There have been a few times in my life that I have needed a lawyer, and during those times, their help was invaluable. I worked with lawyers during the custody battle for my kids, when I dissolved the partnership for my business and after I suffered an injury at work. In this blog, I plan to write about the law from a range of angles. I may share posts inspired by my personal experiences, what's popular in the news or what strikes my fancy when I'm writing. I have a daughter, Oliva. I manage a medical clinic, and I love blogging. I hope you like the results. My name is Melinda, and thanks for reading!
If you are divorcing or separating then you may not agree on custody (living arrangements) and care of your children. It is not uncommon for such disputes to occur and a family lawyer usually has to be brought in to help work out an agreement.
Causes of Disputes
A dispute is likely to ensue over:
Best Interests of the Child
All children have a right to quality time with both of their parents except if there is a good reason this should not be the case. According to Section 65 DAA of the Family Law Act 1975, the court should consider if equal time suits the children's best interests and if it is practical. In the event that orders do not provide for equal responsibility, the court should bear in mind what is known as significant or substantial time. If this order is also not made the court must seek other arrangements that are reasonably practicable and in the best interests of the children.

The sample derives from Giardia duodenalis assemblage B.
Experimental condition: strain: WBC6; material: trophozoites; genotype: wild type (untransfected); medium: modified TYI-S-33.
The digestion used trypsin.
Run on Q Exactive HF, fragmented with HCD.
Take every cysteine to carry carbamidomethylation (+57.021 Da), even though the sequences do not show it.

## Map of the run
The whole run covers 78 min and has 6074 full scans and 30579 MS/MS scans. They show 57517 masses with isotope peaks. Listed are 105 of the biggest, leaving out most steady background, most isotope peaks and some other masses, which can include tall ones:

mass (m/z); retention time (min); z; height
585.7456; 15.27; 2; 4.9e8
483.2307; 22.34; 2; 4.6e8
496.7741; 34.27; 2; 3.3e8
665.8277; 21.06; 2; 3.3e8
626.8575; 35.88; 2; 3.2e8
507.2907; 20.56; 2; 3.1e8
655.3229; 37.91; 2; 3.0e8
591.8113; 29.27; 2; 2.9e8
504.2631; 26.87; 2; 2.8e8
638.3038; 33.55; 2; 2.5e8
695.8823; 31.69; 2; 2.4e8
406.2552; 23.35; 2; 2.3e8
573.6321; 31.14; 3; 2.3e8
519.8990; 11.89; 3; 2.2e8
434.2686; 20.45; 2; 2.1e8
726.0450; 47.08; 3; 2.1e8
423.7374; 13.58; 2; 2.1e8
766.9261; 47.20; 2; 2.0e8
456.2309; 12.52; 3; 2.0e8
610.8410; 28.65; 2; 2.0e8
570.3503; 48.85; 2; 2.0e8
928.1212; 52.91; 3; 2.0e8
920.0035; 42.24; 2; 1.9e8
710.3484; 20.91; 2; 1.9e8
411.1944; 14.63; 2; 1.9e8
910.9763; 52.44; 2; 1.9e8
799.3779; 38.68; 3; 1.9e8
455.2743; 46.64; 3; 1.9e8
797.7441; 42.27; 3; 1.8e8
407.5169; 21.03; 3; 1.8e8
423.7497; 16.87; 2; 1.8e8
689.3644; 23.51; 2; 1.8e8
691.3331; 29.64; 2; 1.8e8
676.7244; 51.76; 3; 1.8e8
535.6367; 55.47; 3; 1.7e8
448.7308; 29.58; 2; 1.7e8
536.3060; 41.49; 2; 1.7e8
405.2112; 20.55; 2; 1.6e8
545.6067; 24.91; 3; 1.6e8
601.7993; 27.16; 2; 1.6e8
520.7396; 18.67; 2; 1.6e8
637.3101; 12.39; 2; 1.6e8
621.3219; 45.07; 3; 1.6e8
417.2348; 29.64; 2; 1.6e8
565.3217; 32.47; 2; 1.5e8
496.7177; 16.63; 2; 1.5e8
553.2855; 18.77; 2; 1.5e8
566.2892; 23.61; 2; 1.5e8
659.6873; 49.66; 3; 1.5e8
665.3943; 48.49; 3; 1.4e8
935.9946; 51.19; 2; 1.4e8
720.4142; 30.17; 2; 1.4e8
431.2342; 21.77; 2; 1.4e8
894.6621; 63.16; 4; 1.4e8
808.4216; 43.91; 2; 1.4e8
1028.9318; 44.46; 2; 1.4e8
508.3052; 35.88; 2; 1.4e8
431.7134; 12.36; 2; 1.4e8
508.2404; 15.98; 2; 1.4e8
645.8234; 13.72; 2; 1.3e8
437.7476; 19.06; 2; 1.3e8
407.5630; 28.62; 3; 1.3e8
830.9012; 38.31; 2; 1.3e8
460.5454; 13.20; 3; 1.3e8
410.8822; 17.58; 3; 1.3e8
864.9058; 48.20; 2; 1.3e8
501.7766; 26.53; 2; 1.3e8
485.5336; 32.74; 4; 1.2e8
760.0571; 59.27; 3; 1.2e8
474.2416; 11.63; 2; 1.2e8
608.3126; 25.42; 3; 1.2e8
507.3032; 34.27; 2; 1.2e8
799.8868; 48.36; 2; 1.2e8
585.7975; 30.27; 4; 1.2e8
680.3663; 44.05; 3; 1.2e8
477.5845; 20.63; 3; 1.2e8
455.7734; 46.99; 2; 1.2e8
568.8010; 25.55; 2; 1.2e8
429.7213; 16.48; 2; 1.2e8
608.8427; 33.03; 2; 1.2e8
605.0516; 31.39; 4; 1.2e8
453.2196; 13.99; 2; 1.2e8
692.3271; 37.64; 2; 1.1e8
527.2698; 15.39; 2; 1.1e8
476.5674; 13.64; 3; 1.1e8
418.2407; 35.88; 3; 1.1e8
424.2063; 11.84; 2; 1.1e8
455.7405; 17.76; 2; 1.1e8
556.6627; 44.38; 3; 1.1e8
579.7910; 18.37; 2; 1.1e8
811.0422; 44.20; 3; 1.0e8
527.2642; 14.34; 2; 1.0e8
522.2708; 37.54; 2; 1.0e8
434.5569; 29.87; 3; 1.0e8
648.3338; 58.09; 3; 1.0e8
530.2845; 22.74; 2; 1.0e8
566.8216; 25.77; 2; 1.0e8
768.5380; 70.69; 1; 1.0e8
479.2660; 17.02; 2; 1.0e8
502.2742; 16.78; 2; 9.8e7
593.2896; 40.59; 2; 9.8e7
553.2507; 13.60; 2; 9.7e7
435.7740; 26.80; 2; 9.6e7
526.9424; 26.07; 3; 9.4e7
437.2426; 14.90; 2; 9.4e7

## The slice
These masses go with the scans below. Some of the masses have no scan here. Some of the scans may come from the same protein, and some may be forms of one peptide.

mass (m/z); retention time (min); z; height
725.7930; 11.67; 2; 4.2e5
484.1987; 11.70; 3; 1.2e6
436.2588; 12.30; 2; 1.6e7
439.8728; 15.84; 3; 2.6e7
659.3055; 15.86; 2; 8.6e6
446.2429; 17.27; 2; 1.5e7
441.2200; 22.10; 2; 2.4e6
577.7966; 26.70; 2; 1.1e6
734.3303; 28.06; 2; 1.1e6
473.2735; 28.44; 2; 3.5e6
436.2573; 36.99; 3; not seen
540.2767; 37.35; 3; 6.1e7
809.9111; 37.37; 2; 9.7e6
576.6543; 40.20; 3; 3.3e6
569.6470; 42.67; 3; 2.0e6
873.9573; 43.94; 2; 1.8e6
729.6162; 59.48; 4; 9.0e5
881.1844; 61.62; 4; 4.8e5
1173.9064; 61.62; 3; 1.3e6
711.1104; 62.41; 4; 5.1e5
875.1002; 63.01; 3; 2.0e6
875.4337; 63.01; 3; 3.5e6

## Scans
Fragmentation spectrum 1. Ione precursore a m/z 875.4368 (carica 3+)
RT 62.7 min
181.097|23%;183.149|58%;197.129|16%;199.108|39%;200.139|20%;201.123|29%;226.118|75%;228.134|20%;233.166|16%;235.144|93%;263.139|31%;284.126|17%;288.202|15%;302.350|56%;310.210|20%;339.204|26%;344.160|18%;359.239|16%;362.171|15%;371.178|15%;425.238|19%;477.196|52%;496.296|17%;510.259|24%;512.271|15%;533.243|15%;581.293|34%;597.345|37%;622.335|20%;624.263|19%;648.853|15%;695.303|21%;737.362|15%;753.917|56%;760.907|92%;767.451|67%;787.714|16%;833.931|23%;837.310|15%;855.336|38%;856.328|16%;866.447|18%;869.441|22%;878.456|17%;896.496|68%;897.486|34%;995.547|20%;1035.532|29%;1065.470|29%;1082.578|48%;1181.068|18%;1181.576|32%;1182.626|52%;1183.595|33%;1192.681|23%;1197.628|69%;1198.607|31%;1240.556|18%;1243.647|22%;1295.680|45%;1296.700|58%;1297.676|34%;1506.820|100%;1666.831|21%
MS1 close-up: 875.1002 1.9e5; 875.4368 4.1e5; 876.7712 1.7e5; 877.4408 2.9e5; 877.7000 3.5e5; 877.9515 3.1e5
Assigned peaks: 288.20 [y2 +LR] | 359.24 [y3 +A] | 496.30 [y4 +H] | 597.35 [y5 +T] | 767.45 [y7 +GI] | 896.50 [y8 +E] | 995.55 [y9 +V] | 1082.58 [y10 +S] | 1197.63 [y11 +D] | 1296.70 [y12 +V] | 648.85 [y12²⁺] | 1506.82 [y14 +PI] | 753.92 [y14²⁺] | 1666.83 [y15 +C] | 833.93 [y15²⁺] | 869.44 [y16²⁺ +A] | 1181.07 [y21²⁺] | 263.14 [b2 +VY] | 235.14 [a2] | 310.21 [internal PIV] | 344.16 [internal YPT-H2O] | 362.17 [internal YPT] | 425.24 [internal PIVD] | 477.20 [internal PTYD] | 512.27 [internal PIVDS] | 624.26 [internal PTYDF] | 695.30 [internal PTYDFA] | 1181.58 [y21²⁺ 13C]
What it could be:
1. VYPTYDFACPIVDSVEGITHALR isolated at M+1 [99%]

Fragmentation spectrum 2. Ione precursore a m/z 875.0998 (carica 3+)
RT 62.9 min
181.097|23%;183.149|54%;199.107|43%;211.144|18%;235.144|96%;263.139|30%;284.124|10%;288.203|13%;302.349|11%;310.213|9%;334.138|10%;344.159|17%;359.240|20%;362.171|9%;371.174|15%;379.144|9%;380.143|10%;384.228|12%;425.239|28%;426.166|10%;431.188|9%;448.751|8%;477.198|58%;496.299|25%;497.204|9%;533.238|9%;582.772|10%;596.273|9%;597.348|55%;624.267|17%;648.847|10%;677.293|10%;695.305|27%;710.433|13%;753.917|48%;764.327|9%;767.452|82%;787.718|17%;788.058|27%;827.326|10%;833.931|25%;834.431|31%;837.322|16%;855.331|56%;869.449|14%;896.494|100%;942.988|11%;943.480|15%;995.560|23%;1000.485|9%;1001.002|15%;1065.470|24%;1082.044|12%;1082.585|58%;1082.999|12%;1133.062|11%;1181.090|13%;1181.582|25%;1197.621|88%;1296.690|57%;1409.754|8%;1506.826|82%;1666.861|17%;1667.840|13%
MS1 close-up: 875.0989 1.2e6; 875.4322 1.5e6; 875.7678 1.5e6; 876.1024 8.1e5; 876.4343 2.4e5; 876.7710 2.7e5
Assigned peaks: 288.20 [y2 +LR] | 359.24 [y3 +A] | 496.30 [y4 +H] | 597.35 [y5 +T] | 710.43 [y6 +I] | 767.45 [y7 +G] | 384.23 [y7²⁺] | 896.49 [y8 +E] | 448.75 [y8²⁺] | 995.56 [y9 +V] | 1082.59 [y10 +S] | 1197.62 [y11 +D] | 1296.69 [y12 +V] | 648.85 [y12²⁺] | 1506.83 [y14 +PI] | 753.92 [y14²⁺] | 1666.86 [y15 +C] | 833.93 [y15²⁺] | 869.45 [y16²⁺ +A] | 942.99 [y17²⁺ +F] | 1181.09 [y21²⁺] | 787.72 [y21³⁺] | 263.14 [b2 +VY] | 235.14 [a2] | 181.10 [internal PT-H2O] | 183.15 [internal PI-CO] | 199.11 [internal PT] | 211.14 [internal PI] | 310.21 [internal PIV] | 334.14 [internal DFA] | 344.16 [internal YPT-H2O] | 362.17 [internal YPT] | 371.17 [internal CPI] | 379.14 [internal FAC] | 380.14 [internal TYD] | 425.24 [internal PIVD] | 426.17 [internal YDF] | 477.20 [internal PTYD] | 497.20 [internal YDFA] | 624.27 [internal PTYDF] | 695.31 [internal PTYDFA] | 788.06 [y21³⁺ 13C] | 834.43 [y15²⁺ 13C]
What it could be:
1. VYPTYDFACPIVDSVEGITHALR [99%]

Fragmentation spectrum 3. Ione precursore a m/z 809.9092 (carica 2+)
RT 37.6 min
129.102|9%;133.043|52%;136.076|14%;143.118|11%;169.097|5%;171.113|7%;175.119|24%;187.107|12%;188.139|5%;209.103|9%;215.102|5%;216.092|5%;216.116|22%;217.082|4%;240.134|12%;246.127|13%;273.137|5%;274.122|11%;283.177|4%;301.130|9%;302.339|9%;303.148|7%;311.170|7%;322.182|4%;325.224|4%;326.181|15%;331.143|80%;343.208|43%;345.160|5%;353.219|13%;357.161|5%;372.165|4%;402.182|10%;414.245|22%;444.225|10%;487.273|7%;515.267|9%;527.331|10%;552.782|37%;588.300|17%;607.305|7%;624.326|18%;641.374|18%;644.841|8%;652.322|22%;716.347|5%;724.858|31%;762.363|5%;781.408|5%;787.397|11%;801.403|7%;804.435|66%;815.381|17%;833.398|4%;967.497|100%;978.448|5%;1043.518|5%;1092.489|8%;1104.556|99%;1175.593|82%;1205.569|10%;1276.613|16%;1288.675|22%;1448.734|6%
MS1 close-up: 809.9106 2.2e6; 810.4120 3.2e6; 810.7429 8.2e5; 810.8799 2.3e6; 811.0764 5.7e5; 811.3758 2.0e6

The practical aspects of it are also borne in mind. For instance, the parent with whom children live with can make decisions on day to day matters such as bed time and study times. Long term decisions that have significant issues in the life of the child however have to be made in consultation where equal shared responsibility orders are in effect.
Parenting Arrangements with Regard to Age
The court can consider age-appropriate arrangements and grant orders for the same. Research in attachment theory (John Bowlby, 1958) inform these arrangements regarding the bonds between a newborn baby and a primary carer (in most cases the mother). Age appropriate orders progressively increase the time in light of social science factors which are in the best interests of the child.
According to age development theory (keeping in mind the circumstances of parental separation and individual growth and development of the baby):
For more information, contact offices like Marino Law.Share